Michigan reports big solar growth in 2017

Share

The staff of the Michigan Public Service Commission (MPSC) issued their Annual Net Metering & Solar Program Report for the calendar year 2016. This article extracted the solar portion of the net metering report, which constituted the bulk of the activity, from utility annual report submissions made to the MPSC from investor owned utilities and rural electric cooperatives. The MPSC staff made these submissions into a table.

In analyzing the submissions, some inconsistencies may occur due to net metering of hybrid installations, multiple solar installations at one site, reporting of systems in both direct current (DC) and alternating current (AC) capacities and the lack of voluntary reporting by some of the rural electric cooperatives. In addition, the report does not contain systematic net metering information from the more than 40 municipal utilities in Michigan.

There are about 2,295 solar net metered installations in the utility submissions referenced by the report, of which 426 were installed in 2016. These installations are in two categories, up to 20 kilowatts (kW) of capacity, and 20-150 kW. A larger category, 150-550 kW is generally used for other renewable energy sources. The total capacity of PV reported in the submissions was 19.9 MW, of which 5.2 MW was installed in 2016.

The two big investor owned utilities, DTE Energy and Consumers Energy have the lion’s share of PV net meters and capacity. DTE has 1,388 net metered-systems for 11.5 MW, and Consumers has 514 net meters and 3.2 MW. However, Consumers had faster growth in 2016 with more aggressive programs, with 205 net meters and 3.2 MW installed in 2016 versus DTE’s 151 net meters and 1.4 MW.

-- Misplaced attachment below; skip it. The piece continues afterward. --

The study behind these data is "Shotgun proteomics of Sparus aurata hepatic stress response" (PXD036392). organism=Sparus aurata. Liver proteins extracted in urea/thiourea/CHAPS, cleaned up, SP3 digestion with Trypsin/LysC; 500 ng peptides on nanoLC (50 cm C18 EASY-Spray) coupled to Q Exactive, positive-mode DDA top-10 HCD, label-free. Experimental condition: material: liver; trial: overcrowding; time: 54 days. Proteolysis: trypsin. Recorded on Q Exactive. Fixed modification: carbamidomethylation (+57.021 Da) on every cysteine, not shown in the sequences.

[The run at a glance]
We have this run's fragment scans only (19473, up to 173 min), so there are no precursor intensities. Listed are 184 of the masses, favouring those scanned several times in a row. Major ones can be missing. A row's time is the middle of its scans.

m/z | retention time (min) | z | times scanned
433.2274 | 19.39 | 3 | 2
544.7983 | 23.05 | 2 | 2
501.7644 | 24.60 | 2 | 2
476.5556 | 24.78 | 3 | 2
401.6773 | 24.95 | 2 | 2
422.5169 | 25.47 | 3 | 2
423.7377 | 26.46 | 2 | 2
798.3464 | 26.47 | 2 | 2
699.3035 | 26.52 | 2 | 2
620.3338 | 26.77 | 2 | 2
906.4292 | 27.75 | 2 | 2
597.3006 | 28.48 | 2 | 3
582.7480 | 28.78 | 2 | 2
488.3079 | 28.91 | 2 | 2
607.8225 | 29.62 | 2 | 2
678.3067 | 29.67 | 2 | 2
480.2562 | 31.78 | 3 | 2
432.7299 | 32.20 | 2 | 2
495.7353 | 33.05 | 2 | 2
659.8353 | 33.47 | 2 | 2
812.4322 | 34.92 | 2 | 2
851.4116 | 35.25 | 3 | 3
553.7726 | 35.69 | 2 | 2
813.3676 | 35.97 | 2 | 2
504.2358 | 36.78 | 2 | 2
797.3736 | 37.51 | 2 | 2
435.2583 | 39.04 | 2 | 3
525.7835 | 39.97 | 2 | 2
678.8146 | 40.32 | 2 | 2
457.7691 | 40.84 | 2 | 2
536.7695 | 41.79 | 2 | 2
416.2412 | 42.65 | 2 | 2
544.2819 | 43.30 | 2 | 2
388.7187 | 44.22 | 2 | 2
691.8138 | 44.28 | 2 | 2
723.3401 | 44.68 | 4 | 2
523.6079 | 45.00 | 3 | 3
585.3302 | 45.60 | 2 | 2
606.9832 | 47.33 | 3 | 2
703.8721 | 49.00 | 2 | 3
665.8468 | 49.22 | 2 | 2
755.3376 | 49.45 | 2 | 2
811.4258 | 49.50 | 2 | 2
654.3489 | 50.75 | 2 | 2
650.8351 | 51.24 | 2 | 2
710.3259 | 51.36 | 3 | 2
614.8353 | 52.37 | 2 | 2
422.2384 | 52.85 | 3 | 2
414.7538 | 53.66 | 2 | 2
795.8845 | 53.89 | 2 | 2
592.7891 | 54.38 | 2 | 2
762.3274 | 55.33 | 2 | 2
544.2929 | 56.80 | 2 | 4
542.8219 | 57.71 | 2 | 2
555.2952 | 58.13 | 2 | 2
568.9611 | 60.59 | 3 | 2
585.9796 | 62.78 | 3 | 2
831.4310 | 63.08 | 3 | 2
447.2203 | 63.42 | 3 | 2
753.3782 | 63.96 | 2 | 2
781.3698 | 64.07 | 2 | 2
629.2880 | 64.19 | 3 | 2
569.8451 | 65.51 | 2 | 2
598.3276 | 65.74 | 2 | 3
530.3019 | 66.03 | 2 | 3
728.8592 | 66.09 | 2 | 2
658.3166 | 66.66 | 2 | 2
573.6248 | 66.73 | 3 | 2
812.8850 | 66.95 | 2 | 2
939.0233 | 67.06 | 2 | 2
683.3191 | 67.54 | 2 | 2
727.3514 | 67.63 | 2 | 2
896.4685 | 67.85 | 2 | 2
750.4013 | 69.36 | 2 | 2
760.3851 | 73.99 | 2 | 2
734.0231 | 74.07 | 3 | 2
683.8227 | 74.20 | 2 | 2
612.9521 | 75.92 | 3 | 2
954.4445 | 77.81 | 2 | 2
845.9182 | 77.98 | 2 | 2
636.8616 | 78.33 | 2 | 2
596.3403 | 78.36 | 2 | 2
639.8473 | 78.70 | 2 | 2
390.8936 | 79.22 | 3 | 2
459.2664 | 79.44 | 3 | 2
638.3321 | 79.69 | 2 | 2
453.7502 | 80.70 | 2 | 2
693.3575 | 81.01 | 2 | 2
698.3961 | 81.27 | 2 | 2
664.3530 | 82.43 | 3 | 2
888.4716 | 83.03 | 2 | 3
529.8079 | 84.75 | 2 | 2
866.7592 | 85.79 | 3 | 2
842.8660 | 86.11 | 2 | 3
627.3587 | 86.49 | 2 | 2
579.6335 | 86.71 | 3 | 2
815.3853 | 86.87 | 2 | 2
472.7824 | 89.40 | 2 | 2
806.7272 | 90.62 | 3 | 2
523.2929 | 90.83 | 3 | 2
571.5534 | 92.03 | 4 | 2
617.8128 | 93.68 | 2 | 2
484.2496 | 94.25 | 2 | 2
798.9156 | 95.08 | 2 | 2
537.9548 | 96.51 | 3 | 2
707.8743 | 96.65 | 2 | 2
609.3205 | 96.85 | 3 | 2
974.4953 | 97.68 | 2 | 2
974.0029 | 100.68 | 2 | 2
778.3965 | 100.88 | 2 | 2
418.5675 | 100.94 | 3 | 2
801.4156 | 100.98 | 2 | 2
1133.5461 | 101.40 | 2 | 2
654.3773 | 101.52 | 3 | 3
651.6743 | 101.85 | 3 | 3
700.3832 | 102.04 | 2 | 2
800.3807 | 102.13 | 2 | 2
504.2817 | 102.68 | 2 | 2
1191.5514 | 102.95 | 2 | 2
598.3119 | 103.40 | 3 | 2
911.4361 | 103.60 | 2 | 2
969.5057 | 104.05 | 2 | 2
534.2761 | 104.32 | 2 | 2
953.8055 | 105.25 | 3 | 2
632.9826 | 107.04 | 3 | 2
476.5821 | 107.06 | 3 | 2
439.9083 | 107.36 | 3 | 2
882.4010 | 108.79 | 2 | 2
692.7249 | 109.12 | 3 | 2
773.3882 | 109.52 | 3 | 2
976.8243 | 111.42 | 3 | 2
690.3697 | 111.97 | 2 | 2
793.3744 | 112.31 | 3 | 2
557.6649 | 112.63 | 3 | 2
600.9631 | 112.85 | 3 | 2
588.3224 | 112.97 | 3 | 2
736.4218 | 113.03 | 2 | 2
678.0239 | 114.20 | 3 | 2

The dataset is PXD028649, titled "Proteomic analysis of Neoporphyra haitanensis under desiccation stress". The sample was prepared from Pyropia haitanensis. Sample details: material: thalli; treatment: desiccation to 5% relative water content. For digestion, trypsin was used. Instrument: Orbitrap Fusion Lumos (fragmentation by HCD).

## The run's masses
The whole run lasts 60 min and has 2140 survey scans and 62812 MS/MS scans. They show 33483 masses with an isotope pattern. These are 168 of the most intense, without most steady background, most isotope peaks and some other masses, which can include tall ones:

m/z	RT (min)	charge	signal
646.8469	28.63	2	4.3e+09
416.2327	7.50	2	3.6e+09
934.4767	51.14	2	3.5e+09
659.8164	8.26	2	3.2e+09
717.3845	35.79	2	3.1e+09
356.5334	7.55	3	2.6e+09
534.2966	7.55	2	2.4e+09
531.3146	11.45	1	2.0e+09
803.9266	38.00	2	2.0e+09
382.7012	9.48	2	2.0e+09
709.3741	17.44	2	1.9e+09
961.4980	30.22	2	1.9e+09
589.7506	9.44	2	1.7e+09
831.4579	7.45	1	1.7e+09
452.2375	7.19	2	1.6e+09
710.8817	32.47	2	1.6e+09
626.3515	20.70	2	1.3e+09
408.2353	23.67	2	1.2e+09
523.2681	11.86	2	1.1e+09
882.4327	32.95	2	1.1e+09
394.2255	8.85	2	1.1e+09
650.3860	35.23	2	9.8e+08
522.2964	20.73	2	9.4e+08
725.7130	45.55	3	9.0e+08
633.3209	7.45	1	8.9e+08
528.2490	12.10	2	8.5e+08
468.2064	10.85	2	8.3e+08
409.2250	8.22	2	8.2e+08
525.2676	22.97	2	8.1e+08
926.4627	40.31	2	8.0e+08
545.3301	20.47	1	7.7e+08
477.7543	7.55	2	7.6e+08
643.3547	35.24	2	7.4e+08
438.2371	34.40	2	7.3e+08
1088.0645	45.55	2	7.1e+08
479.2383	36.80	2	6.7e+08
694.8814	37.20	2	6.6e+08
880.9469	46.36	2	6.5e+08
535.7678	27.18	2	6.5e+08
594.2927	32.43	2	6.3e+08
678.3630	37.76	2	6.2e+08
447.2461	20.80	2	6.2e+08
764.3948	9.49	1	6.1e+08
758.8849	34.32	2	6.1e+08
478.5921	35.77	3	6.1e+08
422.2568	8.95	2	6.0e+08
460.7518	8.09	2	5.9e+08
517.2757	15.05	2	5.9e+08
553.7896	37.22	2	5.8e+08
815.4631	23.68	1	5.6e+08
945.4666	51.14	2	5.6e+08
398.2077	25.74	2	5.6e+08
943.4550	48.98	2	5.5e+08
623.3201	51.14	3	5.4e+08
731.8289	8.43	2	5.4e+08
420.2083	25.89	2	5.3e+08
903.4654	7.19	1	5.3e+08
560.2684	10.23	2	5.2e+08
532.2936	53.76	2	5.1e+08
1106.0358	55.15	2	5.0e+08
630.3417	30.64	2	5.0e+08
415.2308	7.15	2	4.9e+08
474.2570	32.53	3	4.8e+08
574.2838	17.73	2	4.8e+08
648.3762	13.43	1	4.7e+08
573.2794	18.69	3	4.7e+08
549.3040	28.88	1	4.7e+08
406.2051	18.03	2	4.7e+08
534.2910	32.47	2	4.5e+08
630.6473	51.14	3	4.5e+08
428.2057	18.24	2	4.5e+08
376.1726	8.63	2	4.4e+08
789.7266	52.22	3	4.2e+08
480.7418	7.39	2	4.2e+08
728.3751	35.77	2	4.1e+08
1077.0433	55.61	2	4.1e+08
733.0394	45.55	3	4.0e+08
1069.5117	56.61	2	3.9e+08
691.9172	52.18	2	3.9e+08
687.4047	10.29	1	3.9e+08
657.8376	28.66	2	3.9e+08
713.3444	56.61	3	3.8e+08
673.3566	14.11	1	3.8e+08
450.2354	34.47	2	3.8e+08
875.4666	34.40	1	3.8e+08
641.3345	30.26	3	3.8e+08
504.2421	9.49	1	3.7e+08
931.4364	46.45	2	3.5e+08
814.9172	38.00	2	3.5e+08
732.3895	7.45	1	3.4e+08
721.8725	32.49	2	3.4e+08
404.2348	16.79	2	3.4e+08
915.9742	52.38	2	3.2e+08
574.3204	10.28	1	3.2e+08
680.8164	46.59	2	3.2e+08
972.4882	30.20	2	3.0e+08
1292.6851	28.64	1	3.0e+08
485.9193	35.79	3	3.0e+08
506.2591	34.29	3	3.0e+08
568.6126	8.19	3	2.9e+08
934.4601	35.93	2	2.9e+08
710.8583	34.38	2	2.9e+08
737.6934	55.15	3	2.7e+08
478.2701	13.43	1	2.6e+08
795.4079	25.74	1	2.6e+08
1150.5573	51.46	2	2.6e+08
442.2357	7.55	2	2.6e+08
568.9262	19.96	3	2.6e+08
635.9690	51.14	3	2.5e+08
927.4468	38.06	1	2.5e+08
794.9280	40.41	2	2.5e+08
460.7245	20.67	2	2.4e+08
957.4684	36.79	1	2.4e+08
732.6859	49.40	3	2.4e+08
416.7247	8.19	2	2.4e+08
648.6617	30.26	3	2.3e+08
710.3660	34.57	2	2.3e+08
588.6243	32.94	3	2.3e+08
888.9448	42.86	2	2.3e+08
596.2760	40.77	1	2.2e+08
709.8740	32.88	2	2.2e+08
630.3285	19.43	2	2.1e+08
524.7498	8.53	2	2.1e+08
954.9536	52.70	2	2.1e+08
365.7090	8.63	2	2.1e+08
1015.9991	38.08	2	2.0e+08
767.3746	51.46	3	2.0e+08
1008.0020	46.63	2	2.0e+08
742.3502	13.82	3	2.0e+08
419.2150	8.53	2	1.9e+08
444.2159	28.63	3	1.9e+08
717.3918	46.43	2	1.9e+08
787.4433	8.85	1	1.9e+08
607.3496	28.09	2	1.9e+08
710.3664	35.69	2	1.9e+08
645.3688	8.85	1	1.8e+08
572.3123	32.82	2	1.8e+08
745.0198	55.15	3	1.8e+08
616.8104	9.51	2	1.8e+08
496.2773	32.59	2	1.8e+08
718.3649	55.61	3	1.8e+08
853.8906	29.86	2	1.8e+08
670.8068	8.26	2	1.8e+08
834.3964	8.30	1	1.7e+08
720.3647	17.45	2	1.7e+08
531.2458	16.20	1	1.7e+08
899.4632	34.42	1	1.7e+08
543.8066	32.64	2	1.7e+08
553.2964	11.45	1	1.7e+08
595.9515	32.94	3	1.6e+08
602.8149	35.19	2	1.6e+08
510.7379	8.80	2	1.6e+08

Utility submission reports were also broken down by zip code. The zip code with the largest number of net metered PV systems was 48103, with 129 installations through 2016. This zip code comprised of Ann Arbor and other localities of Washtenaw County, the home of the University of Michigan and progressive politics, so being a “solar capital” would not be a surprise.

The report follows Ann Arbor’s recent decision move towards 100% renewable energy in its municipal electricity supply.

The first category net metered systems were subject to a capacity limit of 0.5% of the peak capacity of each utility. All of the utilities’ net metered installations were well under this low limit, with the exception of the Upper Peninsula Power Company (UPPCO), based in Houghton. UPPCO reported the third highest number of solar net metered systems, 110 totaling over 667 kW of capacity. They reported 23 installations totaling 191 kW in 2016, reaching the 0.5% limit in July of that year, suspending their program.

The MPSC report also included a table that estimated Michigan’s total PV capacity. Through 2016, DTE’s “SolarCurrents” installations totaled over 20 MW. Other MW-scale contributors included Indiana Michigan’s 4.6 MW installation, two Consumers Energy “solar gardens” totaling 4 MW, a 1.22 MW IKEA store system and a 1.2 MW Spartan Solar system. All told, the total estimated Michigan PV capacity at the end of 2016 was just under 58 MW.

Estimates in 2017 indicated a huge jump in capacity just from a number of large installations. Seven systems totaling more than 62 MW were reported, the largest being a 48 MW DTE Lapeer installation and a 10 MW Michigan State University installation. This would more than double the total capacity in Michigan to over 120 MW by the end of 2017.